The Best Tips & Tricks To Telling A Story In An Interview

How To Tell A Meaningful Story In An Interview Without Losing Focus

When you’re attending a job interview, there are certain questions prompting you to tell a story, such as “tell me about the biggest mistake you made in your career” or “tell me more about the biggest achievement in your career that you are proud of”. These questions are called behavioural interview questions and you must have heard them a gazillion times. This is because, the questions focusing on you and your background have a great impact on the rest of the interview. This is your chance to build a good rapport with your interviewer while also showcasing your talent and experience.

However, these questions still remain a nightmare to many job aspirants. A wrong approach could mean your name would be ticked off the list. This even applies to how you introduce yourself to the interviewer. If you’re thinking you’re safe with an elevator speech that you have scribbled on your notepad, you’re wrong. The elevator pitch method of introducing yourself has become ‘old school’ these days when it comes to job interviews. So, it’s probably a good time to find a better approach to get your message across. Here’s what you can do - tell a story! Now, that’s an approach that never goes out of fashion. So, how can you incorporate some interesting storytelling in any interview without completely going off-track? Here’s how:

1) Deliver the answer to the question first

If your interviewer prompts you to tell your story out of the blue, it is natural that you may go into a panicky situation. However, just think of all these as just questions to test your aptitude and attitude. So, keeping your nerve, the first thing you need to do is, answer promptly and aptly to the question. Don’t simply start blurting out a long story, without answering the question first. That would make it look like you have no specific answer and are just beating around the bush.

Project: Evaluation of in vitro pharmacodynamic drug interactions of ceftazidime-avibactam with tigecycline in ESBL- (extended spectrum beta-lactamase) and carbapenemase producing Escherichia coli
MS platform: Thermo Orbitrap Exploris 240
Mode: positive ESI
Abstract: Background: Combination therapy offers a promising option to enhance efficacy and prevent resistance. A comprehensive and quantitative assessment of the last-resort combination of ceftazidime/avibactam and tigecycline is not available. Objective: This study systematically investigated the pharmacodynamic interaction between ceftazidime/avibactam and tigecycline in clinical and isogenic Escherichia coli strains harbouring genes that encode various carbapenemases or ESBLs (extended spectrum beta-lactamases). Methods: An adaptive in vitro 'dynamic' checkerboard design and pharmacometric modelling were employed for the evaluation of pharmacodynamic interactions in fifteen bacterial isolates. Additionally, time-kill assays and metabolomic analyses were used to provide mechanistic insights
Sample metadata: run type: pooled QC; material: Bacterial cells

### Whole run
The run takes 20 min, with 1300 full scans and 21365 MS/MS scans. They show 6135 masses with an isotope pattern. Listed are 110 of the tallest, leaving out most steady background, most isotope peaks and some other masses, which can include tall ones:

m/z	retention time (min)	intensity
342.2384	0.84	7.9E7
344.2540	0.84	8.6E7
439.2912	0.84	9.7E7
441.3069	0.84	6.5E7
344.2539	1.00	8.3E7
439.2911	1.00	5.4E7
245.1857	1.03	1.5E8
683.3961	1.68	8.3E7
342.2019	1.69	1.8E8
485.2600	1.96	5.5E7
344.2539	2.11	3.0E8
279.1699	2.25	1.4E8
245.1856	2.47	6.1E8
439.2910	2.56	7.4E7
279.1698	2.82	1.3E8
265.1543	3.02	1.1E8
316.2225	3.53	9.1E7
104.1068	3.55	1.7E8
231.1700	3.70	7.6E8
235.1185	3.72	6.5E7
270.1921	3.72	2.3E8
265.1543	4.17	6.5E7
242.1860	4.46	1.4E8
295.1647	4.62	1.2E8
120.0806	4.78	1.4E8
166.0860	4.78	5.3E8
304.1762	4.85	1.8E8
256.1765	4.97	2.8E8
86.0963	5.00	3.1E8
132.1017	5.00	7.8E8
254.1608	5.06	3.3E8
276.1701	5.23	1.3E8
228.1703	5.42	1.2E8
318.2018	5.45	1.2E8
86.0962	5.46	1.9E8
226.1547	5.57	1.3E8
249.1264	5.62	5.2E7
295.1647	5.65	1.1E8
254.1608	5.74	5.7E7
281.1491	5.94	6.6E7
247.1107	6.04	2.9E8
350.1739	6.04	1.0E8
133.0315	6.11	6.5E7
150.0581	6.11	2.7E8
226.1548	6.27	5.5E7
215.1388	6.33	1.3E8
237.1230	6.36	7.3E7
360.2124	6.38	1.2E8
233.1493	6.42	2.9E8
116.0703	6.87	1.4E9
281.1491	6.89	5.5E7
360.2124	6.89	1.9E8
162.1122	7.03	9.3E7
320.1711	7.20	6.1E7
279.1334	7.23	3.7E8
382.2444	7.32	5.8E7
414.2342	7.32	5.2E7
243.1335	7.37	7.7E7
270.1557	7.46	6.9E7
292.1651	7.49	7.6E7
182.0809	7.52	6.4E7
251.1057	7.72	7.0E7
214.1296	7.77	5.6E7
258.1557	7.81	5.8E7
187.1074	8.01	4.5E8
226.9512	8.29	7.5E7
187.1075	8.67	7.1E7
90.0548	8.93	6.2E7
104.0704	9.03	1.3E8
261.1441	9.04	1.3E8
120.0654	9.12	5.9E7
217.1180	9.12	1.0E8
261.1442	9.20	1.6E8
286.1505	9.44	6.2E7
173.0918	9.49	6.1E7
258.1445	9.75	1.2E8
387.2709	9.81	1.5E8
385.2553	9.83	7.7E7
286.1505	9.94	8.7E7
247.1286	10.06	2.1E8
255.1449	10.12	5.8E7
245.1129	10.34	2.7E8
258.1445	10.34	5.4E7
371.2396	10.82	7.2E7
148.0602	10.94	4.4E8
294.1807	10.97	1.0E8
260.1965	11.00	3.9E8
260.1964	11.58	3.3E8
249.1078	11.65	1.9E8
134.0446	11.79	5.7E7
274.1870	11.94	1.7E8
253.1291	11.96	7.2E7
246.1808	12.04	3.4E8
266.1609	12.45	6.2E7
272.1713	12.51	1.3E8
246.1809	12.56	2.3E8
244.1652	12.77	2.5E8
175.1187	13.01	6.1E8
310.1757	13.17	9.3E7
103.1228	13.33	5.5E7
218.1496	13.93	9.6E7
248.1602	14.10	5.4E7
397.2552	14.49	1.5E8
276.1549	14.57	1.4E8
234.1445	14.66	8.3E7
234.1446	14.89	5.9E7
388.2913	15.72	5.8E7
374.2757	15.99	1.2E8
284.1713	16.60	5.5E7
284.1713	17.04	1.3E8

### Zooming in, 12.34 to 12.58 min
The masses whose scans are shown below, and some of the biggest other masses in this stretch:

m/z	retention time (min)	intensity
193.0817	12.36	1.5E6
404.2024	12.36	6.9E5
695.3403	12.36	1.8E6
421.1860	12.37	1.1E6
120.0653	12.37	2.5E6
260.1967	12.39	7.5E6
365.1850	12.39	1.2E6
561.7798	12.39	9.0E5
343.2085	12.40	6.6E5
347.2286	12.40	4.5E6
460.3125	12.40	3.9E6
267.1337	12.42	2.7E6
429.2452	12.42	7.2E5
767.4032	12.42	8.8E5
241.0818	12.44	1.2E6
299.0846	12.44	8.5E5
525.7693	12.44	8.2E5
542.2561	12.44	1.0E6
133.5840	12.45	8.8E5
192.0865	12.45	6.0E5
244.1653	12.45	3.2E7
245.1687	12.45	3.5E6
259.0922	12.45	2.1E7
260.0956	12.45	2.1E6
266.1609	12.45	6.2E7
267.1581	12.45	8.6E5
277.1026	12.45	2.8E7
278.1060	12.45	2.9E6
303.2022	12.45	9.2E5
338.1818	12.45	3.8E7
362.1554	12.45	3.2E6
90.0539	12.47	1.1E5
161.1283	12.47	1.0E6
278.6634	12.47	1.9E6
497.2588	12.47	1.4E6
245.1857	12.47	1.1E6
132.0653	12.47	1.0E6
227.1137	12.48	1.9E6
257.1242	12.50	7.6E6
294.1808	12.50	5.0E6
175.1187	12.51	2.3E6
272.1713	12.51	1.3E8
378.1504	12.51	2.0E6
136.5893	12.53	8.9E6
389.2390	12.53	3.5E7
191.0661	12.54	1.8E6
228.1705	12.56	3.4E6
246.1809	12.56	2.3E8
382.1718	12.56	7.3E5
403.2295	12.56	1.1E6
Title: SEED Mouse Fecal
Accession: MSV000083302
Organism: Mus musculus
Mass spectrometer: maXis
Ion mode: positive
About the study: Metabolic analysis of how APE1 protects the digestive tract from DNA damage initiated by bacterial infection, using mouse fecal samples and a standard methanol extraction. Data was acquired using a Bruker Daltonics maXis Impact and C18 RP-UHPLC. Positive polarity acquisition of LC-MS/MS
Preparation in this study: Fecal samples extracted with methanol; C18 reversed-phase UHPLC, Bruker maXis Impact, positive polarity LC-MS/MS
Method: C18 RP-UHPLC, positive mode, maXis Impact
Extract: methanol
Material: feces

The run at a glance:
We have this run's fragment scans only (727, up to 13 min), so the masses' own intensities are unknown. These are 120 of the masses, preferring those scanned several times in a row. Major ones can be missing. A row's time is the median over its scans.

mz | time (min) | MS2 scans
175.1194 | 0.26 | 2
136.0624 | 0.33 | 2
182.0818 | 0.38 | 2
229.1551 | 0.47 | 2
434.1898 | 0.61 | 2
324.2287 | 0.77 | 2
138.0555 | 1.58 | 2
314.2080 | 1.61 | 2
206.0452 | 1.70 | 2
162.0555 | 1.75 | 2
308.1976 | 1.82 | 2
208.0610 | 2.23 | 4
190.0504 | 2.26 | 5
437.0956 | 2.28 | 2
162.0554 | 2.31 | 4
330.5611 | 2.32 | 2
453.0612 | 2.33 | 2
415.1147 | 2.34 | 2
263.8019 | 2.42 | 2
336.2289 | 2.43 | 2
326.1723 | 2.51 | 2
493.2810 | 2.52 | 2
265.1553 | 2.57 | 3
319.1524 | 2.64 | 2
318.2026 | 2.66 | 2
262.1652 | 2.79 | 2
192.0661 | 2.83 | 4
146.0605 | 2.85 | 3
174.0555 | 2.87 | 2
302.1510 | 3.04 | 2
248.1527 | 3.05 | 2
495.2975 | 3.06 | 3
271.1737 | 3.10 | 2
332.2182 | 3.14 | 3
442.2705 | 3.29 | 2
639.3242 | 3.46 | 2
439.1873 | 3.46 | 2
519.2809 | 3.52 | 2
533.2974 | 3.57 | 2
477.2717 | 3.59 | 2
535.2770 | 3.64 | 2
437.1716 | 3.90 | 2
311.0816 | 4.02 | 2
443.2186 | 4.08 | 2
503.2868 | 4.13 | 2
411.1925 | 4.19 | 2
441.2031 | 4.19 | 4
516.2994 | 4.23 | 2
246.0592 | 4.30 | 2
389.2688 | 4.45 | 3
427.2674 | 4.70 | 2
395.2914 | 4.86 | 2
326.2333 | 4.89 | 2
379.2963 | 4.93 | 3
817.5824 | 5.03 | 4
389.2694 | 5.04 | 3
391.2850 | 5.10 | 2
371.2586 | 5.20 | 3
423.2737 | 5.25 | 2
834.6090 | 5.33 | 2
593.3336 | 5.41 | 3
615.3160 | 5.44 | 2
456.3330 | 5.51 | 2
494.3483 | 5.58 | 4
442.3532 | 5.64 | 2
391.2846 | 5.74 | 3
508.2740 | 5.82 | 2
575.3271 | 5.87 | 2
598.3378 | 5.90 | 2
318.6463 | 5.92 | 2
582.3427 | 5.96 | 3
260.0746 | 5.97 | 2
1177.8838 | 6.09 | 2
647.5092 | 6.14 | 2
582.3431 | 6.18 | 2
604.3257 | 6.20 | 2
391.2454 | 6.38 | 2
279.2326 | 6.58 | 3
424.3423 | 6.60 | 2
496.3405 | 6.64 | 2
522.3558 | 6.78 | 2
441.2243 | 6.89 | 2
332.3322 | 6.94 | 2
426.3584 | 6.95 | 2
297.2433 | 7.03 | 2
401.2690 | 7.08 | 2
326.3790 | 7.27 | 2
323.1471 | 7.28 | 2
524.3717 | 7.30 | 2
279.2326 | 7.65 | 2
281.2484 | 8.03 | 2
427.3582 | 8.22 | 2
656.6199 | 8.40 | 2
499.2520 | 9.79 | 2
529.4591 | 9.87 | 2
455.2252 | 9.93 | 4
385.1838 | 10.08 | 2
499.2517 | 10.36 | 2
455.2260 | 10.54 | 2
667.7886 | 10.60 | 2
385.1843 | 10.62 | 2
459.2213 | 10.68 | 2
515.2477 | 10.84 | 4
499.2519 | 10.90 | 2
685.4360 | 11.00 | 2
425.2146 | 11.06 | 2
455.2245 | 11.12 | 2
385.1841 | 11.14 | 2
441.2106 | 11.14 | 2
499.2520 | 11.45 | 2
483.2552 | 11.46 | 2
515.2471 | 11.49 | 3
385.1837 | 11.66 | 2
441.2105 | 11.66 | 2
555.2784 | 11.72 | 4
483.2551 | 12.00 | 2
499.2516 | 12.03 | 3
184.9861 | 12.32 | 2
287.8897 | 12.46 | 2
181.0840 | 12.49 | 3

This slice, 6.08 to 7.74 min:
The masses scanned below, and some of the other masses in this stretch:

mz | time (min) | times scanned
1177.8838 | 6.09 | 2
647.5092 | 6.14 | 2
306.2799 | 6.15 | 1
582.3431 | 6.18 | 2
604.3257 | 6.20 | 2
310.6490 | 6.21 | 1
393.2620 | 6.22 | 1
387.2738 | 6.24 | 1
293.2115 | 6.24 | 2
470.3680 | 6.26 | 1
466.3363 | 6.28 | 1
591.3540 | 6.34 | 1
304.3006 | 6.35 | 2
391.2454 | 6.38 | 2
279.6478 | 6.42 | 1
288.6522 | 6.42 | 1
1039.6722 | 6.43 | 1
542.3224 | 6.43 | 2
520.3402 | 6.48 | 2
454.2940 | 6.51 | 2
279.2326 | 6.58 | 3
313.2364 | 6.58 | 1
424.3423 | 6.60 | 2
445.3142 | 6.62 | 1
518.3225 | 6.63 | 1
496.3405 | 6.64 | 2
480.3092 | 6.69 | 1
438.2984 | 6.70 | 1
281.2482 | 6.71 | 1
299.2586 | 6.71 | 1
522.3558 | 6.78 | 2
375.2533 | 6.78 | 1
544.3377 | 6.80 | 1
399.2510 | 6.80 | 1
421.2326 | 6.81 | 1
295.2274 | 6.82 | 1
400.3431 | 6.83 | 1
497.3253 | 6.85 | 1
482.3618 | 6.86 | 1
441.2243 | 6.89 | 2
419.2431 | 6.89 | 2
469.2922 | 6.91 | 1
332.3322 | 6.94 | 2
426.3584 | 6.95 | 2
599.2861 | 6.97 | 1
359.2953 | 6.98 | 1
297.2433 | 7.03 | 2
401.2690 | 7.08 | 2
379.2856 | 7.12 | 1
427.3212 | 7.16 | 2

To know what you’re expected to answer, you have to quickly understand the motive behind asking that question. If the interviewer is asking you about one of your biggest achievements in your career, don’t just start out saying something like, “there was a competition that was held in our office….”. Instead answer directly to the question.

EXAMPLE: “Even though there are quite a few achievements in my career, the one that I’m particularly proud of is when our team was able to complete a big project on time and I was promoted to the position of the Assistant Manager.”

2) Give a context to back up your statement

Now that you have your storyline set, you can proceed to give the context. Since you’re expected to tell a story, a one-liner wouldn’t satisfy the interviewer. There would be the set of questions that he would be seeking an answer for in his mind now. So, instead of being prompted, answering questions like how, when, why, where, and so on to give your story a background. However, don’t give an unnecessary description that is not related to your story, such as “it was a bright sunny day on 25th March, when the birds were chirping and the clouds were clear.” You don’t have to narrate a story like a bestselling author would. Instead, stick to what you have to tell.